The Yankees were in Baltimore because it was the 1996 American League Championship Series. Mark Teixeira was in Baltimore because he was a 16-year-old at Mt. St. Joseph’s High School.
“We had a team we thought was going to win it all that year,” Teixeira said. “And one tough call changed the momentum of that series. Things kinda weren’t the same after that.”
Teixeira remembers watching Game 1 on television. Derek Jeter hit the ball. Jeffrey Maier tried to catch it. The Yankees went on the win the World Series. The Orioles went back to the playoffs the following year, but didn’t go again until this year’s unlikely run.
“To be honest, I never thought it would happen,” Teixeira said. “It’s been such a tough run for the Orioles, and I have a ton of family and friends who stopped talking about the Orioles, stopped going to games. To see the Orioles back in the playoffs, this is great for the city of Baltimore.”
This is where the Yankees real season begins. They’re expected to make it this far, and this team will be defined by what happens next. What happens next, it turns out, begins here in Baltimore, where the Orioles haven’t been to the postseason since 1997 and have finished last in the division the past four years.
“No one gets here by coincidence,” Alex Rodriguez said. “You play 162 games. They’re a very good team. We know them very well, they know us very well, now we just have to go out and play baseball.”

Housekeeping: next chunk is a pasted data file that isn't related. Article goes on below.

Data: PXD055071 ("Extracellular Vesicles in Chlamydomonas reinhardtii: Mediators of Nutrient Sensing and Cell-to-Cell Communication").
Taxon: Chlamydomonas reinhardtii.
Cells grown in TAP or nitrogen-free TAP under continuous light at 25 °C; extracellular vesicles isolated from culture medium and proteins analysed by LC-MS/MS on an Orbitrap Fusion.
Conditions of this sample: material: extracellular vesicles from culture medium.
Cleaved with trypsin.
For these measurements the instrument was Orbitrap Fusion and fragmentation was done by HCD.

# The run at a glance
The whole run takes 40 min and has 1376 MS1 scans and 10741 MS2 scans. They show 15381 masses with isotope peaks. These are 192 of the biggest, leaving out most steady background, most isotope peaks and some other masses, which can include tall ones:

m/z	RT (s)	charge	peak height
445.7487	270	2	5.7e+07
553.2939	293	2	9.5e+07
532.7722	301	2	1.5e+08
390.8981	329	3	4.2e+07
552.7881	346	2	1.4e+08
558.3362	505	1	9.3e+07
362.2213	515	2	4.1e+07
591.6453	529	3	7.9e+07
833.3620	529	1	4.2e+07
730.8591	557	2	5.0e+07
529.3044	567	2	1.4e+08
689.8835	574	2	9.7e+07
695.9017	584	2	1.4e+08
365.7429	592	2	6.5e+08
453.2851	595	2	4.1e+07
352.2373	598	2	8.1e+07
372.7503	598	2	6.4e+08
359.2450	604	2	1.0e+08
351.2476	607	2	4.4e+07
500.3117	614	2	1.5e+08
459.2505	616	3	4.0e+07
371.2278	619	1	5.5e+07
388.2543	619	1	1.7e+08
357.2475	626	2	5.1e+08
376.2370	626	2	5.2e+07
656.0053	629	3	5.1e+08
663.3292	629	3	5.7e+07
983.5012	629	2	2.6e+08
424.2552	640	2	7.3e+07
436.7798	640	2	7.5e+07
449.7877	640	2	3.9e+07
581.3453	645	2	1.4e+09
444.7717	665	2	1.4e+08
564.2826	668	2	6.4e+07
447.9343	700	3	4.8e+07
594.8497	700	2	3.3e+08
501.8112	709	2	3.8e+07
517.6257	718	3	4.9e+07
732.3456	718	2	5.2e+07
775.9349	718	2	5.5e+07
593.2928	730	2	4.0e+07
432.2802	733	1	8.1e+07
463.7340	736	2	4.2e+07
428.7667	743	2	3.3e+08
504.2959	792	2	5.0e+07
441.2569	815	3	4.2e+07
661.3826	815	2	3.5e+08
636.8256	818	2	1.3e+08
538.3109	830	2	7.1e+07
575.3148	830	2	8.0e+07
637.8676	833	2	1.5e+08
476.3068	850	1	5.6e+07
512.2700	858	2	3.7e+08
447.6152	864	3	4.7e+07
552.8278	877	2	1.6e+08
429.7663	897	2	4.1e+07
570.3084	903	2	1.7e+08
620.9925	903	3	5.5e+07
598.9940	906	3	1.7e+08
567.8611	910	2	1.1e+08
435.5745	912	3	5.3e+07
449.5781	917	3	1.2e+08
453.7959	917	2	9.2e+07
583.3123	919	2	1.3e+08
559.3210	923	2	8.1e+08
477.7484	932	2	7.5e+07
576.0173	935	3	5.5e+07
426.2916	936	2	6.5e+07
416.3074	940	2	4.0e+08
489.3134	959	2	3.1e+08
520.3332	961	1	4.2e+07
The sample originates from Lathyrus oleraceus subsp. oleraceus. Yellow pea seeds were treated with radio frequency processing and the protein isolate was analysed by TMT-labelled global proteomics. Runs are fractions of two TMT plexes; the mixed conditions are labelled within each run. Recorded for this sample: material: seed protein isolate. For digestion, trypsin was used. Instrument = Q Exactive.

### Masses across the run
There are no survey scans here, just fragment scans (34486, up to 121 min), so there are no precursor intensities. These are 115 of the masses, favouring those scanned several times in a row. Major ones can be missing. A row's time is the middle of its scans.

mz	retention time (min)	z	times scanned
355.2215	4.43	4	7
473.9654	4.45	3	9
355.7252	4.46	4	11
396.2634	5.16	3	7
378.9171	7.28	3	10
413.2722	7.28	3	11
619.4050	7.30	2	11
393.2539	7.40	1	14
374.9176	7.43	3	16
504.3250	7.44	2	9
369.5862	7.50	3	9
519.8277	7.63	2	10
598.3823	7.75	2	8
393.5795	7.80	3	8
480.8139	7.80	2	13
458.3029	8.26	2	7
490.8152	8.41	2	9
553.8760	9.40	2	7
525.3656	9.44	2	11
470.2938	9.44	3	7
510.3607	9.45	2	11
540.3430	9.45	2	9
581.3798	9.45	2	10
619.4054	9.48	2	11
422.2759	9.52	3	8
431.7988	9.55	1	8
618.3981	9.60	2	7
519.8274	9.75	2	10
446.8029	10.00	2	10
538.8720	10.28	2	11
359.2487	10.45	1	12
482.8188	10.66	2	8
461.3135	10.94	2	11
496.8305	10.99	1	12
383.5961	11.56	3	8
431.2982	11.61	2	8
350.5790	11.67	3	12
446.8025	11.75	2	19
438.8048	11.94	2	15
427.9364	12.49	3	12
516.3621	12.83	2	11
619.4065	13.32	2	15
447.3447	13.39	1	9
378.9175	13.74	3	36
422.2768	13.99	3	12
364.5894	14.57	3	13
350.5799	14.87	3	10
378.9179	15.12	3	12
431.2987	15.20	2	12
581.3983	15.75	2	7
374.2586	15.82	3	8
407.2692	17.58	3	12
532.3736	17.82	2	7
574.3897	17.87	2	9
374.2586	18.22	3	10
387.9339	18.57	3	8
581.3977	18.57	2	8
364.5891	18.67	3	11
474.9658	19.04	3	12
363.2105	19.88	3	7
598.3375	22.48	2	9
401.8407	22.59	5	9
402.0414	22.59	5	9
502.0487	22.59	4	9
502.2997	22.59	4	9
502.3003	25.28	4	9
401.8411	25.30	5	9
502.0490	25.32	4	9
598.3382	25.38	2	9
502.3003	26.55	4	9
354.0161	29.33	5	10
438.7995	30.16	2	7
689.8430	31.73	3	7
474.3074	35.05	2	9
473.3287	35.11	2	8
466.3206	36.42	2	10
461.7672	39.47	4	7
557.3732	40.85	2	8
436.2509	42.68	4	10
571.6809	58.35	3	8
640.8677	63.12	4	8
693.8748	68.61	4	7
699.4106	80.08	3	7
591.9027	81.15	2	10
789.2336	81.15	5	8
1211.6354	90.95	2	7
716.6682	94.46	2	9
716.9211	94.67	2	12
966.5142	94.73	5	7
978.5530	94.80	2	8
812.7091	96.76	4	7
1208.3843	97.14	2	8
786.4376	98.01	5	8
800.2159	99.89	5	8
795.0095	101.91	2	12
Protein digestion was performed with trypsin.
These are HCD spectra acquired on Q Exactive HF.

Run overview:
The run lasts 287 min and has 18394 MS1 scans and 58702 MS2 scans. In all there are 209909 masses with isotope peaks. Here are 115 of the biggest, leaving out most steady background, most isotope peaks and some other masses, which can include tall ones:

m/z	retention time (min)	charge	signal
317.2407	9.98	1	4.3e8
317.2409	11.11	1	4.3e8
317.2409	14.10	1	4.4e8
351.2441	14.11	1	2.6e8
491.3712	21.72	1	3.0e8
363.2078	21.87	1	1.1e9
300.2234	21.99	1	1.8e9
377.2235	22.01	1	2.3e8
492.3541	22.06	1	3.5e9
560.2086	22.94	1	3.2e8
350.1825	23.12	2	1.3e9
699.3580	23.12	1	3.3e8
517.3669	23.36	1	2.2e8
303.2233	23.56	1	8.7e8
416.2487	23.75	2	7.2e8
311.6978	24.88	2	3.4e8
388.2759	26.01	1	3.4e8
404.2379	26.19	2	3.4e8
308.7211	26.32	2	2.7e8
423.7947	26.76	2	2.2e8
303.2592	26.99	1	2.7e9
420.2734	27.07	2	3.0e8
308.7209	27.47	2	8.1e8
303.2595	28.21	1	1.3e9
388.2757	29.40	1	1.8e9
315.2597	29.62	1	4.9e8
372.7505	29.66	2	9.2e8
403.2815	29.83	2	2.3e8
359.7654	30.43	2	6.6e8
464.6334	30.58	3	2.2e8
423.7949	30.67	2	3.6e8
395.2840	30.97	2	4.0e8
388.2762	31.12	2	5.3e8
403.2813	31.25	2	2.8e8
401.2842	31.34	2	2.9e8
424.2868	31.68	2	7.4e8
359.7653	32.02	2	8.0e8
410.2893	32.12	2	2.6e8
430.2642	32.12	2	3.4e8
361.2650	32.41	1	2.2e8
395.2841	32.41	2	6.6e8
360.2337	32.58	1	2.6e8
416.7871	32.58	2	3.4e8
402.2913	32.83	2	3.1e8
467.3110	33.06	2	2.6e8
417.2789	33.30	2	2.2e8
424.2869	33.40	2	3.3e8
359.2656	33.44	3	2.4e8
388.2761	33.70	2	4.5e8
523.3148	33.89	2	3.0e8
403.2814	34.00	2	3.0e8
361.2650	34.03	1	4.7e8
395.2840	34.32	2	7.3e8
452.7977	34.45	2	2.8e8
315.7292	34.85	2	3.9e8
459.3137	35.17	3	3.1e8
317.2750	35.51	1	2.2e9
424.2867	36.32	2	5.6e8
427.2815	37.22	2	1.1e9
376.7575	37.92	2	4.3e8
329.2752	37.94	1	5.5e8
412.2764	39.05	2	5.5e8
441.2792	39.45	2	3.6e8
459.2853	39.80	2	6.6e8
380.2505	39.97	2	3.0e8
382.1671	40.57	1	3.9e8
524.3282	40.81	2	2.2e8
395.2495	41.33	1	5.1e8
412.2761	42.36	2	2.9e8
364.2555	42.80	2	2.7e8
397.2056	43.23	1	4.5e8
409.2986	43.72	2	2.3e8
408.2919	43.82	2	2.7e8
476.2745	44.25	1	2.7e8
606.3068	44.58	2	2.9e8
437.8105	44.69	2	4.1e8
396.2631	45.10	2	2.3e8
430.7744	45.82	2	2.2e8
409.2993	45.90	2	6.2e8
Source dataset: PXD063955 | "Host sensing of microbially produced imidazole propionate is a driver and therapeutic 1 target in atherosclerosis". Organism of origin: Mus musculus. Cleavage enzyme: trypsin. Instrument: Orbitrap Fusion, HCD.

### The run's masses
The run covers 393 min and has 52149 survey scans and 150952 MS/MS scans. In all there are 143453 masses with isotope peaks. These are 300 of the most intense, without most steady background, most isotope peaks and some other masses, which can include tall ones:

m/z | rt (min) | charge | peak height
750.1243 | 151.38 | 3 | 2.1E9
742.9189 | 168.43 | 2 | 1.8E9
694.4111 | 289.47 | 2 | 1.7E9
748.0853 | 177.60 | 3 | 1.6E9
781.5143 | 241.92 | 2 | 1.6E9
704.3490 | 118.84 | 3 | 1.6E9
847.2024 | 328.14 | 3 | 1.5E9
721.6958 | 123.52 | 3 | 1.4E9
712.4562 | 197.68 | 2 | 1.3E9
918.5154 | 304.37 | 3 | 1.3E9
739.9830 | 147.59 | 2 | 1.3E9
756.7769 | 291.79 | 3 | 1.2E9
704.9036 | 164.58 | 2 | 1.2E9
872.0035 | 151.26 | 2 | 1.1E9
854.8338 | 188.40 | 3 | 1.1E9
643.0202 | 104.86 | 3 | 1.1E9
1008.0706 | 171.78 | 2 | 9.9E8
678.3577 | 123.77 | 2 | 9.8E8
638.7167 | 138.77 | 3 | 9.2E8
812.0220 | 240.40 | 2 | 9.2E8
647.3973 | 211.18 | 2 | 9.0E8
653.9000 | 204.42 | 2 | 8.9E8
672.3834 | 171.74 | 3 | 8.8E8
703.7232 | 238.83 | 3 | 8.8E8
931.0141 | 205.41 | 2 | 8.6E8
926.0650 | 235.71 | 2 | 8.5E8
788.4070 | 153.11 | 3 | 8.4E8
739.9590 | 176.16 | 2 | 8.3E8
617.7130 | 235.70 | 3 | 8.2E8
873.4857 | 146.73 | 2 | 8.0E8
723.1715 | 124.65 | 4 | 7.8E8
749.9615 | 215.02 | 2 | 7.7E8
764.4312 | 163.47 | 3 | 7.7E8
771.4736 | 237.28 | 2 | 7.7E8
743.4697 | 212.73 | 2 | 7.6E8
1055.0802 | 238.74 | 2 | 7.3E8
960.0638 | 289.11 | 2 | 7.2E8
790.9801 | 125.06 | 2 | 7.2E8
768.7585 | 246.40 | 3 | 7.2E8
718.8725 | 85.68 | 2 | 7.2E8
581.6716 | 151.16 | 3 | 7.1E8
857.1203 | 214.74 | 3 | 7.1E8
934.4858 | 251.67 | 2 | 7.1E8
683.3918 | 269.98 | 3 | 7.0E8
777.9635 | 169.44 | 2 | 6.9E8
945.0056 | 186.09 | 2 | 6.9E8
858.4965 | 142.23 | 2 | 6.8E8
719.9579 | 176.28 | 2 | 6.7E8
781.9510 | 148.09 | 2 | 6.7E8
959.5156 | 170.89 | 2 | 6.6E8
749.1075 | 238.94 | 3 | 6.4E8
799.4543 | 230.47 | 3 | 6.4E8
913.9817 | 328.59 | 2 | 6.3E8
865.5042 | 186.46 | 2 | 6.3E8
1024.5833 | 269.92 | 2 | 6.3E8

The Yankees and Orioles split their season series, and 18 games is certainly a larger sample size than the five games — at most — that will define this series. Personally, I’ve been waiting for the Orioles to fold since April, but they just keep winning. The Yankees finished the season incredibly strong, and the Orioles were still in it until the very last day.
:They did all that stuff the last month without Markakis in their leadoff spot,” Nick Swisher said. “You’ve got to give them a lot of credit. They’ve done a great job, they believe in themselves, and it’s going to be two great teams going up against each other.”
Of course, we’re all going to hear a lot about Maier these next two days. That home run remains a defining moment, although perhaps not a perfectly accurate moment, of when the Yankees went one direction and the Orioles went another.
“We would have beat ‘em anyway,” Jeter said, with that small grin that’s become so familiar. “You can’t overturn it. Last I knew, it was a home run. I couldn’t see it.”
The past is the past. What matters now is whatever happens next.
Associated Press photo